All private schools are good at academics, it goes without saying, but most people in Jefferson County cannot afford to send their child to Briarwood Christian School. How do you think most people in Jefferson County see that school? Also 30-40 percent of the residents in Jefferson County are African American. What percent of the student body of Briarwood Christian School is African American? It’s basically a school for the elitist. You brag about this school spanking kids as the first form of discipline. They are out of touch with the real world. They don’t do that in fake Renee’s school. Private schools are known for sheltering kids from the real problems of the world. I think Briarwood Christian School would do the same. Oh, I forgot you think Briarwood Presbyterian Church and Briarwood Christian School are perfect.

I can name a school just as good, if not better where beating children is not allowed. Look at Bergen County Academies in New Jersey. It is the number one school in the USA and no beatings occur there. Jestin live sin Southern California home of Mater Dei  and Service. Both private schools, both religious schools and both with no paddlings..

Prof. N. you arrogantly and self-righteously quoted from a publication from my church—-Turn Mourning into Dancing, A statement on Dealing With Domestic Violence. This was written by a handful of mainline Presbyterians. If I could speak, one on one with the writers of this report and ask the simple question, do you support the outlawing of corporal punishment nationwide in American schools? I’m willing to bet. They would answer in the affirmative as would most clergy in the Presbyterian Church (USA) and most clergy in all mainline denominations. If you think any differently, you are grasping for straws.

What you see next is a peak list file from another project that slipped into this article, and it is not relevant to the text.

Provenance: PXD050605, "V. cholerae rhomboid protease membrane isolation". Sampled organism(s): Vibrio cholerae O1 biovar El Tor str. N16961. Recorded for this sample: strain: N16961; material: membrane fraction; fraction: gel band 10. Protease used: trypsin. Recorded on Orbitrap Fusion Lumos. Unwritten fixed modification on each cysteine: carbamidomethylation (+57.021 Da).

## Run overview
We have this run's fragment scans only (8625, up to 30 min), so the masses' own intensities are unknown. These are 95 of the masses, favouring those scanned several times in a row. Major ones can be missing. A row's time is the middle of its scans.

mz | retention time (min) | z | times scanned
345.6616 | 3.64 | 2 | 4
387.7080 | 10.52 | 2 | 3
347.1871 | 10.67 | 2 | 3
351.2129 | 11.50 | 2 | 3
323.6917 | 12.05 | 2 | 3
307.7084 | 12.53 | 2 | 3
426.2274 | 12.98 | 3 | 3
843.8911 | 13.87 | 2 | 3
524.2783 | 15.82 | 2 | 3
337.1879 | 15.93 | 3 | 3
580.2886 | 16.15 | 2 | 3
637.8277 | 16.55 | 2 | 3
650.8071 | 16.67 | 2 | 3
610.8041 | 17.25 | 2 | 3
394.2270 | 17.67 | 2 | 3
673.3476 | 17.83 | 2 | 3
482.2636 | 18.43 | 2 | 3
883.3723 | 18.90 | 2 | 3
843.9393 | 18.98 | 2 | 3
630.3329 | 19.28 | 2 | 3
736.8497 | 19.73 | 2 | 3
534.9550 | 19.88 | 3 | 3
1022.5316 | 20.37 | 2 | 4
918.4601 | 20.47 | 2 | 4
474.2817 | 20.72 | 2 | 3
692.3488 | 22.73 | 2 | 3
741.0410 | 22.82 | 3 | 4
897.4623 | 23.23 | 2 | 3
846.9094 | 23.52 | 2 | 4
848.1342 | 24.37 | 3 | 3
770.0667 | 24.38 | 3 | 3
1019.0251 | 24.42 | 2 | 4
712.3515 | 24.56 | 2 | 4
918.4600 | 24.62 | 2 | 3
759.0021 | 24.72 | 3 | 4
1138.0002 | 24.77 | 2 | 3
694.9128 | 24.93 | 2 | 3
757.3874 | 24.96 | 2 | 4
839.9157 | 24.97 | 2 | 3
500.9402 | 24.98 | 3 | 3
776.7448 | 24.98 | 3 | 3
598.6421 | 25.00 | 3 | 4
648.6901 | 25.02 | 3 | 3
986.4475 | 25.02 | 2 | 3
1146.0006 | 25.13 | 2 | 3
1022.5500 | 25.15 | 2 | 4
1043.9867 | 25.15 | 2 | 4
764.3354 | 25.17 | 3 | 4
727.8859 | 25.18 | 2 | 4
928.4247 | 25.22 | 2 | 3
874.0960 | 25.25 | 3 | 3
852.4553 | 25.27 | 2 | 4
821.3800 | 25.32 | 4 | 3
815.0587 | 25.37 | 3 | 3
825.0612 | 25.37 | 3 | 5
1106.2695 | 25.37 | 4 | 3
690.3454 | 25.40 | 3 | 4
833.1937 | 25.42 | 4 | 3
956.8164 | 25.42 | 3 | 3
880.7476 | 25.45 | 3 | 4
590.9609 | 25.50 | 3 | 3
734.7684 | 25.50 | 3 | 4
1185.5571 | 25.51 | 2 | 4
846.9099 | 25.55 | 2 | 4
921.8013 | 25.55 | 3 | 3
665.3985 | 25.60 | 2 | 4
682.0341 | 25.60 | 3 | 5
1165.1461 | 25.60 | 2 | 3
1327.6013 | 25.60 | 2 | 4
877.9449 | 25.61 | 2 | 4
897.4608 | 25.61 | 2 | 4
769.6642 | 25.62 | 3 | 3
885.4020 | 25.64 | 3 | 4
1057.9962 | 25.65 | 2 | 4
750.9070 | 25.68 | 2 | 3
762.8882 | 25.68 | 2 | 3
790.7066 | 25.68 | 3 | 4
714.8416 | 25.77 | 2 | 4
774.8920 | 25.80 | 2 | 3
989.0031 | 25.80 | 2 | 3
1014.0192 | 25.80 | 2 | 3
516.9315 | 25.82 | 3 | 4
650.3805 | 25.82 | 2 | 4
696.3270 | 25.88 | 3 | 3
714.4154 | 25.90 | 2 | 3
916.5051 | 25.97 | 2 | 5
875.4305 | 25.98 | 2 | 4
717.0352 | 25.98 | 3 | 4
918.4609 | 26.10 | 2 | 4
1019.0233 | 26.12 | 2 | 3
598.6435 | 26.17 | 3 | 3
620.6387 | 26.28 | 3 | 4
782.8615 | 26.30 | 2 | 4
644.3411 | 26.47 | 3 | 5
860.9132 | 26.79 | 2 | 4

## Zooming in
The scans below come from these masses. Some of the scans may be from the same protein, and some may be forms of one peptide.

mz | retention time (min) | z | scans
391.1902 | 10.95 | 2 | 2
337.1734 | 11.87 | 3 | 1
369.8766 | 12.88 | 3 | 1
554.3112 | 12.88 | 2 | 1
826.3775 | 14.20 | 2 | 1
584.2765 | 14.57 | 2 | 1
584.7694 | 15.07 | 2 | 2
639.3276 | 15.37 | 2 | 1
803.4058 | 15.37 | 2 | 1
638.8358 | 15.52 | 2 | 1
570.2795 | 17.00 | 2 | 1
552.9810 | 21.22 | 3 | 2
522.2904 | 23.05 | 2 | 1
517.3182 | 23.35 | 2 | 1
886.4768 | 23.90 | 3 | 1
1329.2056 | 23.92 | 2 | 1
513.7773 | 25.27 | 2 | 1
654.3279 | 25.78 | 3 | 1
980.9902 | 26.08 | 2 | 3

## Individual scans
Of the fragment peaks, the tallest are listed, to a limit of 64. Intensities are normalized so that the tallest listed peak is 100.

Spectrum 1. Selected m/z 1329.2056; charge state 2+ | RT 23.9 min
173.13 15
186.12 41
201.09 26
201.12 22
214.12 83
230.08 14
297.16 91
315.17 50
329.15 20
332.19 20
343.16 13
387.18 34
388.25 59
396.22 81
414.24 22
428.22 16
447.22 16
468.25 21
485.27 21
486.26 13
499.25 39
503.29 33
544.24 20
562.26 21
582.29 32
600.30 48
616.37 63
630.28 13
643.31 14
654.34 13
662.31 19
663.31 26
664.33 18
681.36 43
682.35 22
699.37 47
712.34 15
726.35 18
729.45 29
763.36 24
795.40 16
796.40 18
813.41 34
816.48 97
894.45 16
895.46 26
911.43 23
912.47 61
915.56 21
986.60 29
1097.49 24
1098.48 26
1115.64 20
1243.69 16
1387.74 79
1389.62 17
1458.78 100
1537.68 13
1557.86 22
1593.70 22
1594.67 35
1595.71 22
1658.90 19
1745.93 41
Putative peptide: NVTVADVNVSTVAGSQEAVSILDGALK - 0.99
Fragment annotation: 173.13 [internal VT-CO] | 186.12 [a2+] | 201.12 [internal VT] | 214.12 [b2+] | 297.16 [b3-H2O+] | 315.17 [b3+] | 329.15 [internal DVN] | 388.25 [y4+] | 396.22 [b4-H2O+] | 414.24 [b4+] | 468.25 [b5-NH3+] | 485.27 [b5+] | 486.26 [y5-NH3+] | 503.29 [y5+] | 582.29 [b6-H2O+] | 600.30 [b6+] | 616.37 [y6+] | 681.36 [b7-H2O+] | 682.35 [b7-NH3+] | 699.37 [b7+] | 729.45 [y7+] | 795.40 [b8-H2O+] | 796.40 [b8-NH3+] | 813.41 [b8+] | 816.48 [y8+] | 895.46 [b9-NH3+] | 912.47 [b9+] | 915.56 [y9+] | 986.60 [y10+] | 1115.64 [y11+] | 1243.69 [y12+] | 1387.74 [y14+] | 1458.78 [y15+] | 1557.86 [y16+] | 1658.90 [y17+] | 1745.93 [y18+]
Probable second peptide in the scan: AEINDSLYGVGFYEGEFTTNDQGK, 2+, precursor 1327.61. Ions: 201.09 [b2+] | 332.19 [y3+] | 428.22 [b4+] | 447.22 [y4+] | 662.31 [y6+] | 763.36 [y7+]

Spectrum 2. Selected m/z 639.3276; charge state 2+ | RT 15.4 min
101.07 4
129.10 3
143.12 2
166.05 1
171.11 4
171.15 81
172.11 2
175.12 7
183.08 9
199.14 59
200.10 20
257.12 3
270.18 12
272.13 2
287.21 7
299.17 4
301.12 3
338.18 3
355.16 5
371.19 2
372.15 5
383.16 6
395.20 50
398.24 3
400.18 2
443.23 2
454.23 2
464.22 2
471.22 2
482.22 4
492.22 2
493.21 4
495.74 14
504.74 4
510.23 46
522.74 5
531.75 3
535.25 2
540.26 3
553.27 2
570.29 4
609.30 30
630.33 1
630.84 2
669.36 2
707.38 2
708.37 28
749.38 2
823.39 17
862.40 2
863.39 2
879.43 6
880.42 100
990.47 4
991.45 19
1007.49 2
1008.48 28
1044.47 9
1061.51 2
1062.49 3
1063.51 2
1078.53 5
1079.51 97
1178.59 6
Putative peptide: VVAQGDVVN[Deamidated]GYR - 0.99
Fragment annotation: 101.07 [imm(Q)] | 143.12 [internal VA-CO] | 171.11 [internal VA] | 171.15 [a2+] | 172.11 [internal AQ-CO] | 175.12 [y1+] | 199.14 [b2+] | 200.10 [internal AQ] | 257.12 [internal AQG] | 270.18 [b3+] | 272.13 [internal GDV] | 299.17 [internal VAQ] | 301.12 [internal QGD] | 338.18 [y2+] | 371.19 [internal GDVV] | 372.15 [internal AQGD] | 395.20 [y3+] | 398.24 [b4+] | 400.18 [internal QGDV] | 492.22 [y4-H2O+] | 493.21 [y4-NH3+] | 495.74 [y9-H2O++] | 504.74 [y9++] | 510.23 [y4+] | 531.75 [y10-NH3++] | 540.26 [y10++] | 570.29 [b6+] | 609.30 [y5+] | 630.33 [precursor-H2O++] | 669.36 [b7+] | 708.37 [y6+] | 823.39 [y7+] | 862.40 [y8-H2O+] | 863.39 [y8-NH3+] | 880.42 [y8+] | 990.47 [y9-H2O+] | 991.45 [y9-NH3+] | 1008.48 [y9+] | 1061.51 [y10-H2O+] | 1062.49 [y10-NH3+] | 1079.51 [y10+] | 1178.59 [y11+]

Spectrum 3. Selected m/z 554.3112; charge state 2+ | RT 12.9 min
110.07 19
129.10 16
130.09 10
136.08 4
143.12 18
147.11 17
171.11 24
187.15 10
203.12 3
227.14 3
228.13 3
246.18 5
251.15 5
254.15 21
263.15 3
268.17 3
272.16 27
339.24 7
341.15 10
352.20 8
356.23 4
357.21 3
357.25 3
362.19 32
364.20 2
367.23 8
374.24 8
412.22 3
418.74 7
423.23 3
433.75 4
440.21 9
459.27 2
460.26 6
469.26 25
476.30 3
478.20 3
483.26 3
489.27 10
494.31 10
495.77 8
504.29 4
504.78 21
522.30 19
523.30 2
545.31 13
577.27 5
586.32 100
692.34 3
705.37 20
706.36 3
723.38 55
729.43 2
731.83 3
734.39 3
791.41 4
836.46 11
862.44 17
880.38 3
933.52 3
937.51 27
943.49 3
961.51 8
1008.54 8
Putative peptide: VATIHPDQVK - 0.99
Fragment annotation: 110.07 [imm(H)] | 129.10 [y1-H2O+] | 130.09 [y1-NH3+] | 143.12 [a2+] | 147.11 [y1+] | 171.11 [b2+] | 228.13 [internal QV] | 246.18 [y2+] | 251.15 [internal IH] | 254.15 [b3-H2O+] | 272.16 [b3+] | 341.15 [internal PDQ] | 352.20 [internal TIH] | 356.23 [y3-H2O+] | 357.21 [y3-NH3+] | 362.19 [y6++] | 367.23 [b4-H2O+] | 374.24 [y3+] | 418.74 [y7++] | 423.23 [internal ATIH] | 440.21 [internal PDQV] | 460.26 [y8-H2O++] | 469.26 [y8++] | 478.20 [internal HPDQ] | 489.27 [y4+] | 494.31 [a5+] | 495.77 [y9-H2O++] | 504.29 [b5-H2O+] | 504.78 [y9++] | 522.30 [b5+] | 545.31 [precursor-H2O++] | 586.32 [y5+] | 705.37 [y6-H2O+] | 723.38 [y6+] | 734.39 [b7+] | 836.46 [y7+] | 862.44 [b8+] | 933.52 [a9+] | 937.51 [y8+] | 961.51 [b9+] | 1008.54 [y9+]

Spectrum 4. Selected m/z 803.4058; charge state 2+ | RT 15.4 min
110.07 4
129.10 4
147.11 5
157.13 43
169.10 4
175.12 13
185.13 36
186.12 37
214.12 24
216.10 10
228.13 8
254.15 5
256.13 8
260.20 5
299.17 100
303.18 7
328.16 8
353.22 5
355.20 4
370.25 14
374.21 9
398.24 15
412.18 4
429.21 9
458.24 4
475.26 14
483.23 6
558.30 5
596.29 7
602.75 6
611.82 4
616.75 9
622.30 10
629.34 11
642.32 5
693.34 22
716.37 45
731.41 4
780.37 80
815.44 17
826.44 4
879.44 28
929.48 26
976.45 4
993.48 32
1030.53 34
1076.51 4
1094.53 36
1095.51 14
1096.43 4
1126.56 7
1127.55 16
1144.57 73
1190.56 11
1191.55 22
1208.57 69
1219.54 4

I maintain what I said all along about Nashia. She was basically a grown woman when fake Renee beat on her. I think she hates her. If she assaults someone in college, can we hold her high school responsible?

You are very biased Prof. Nev. In your battle of the century, you found a picture of me at a very joyous moment in my ministry. A story told by the Waterloo Courier (Waterloo, Iowa) where by my congregation put stain glass windows in every window in the sanctuary. Each window was given by a family in memory of a loved one. Why don’t you show us a picture of fake Renee? You’ve never met her in person. You don’t even know her real name. Teachers who paddle are cowards, hiding behind the computer.

Prof N, I recommend reading the following passage, since you engaged me to a theological debate:

Although the practice of spanking is often characterized by certain of its apologists as a “Christian” practice, there is nothing in the New Testament which says parents should hit their children.  Hence, there is no biblical support for “the rod” as a Christian practice as opposed to a Jewish practice. In response to this argument, the most common rejoinder offered is Hebrews 12.  The fact that apologists for spanking must resort to Hebrews 12 to defend their contention that there is something explicitly “Christian” about spanking demonstrates the poverty of their position. Hebrews 12 is about the relationship between the heavenly “father” and his earthly “children.”  It says not to lash out at God in response to God’s punishments, and uses the metaphor of a son being beaten by a father yet not hitting the father back.  Nowhere, in this chapter or anywhere else in the New Testament, does it say that parents must beat children with rods to begin with.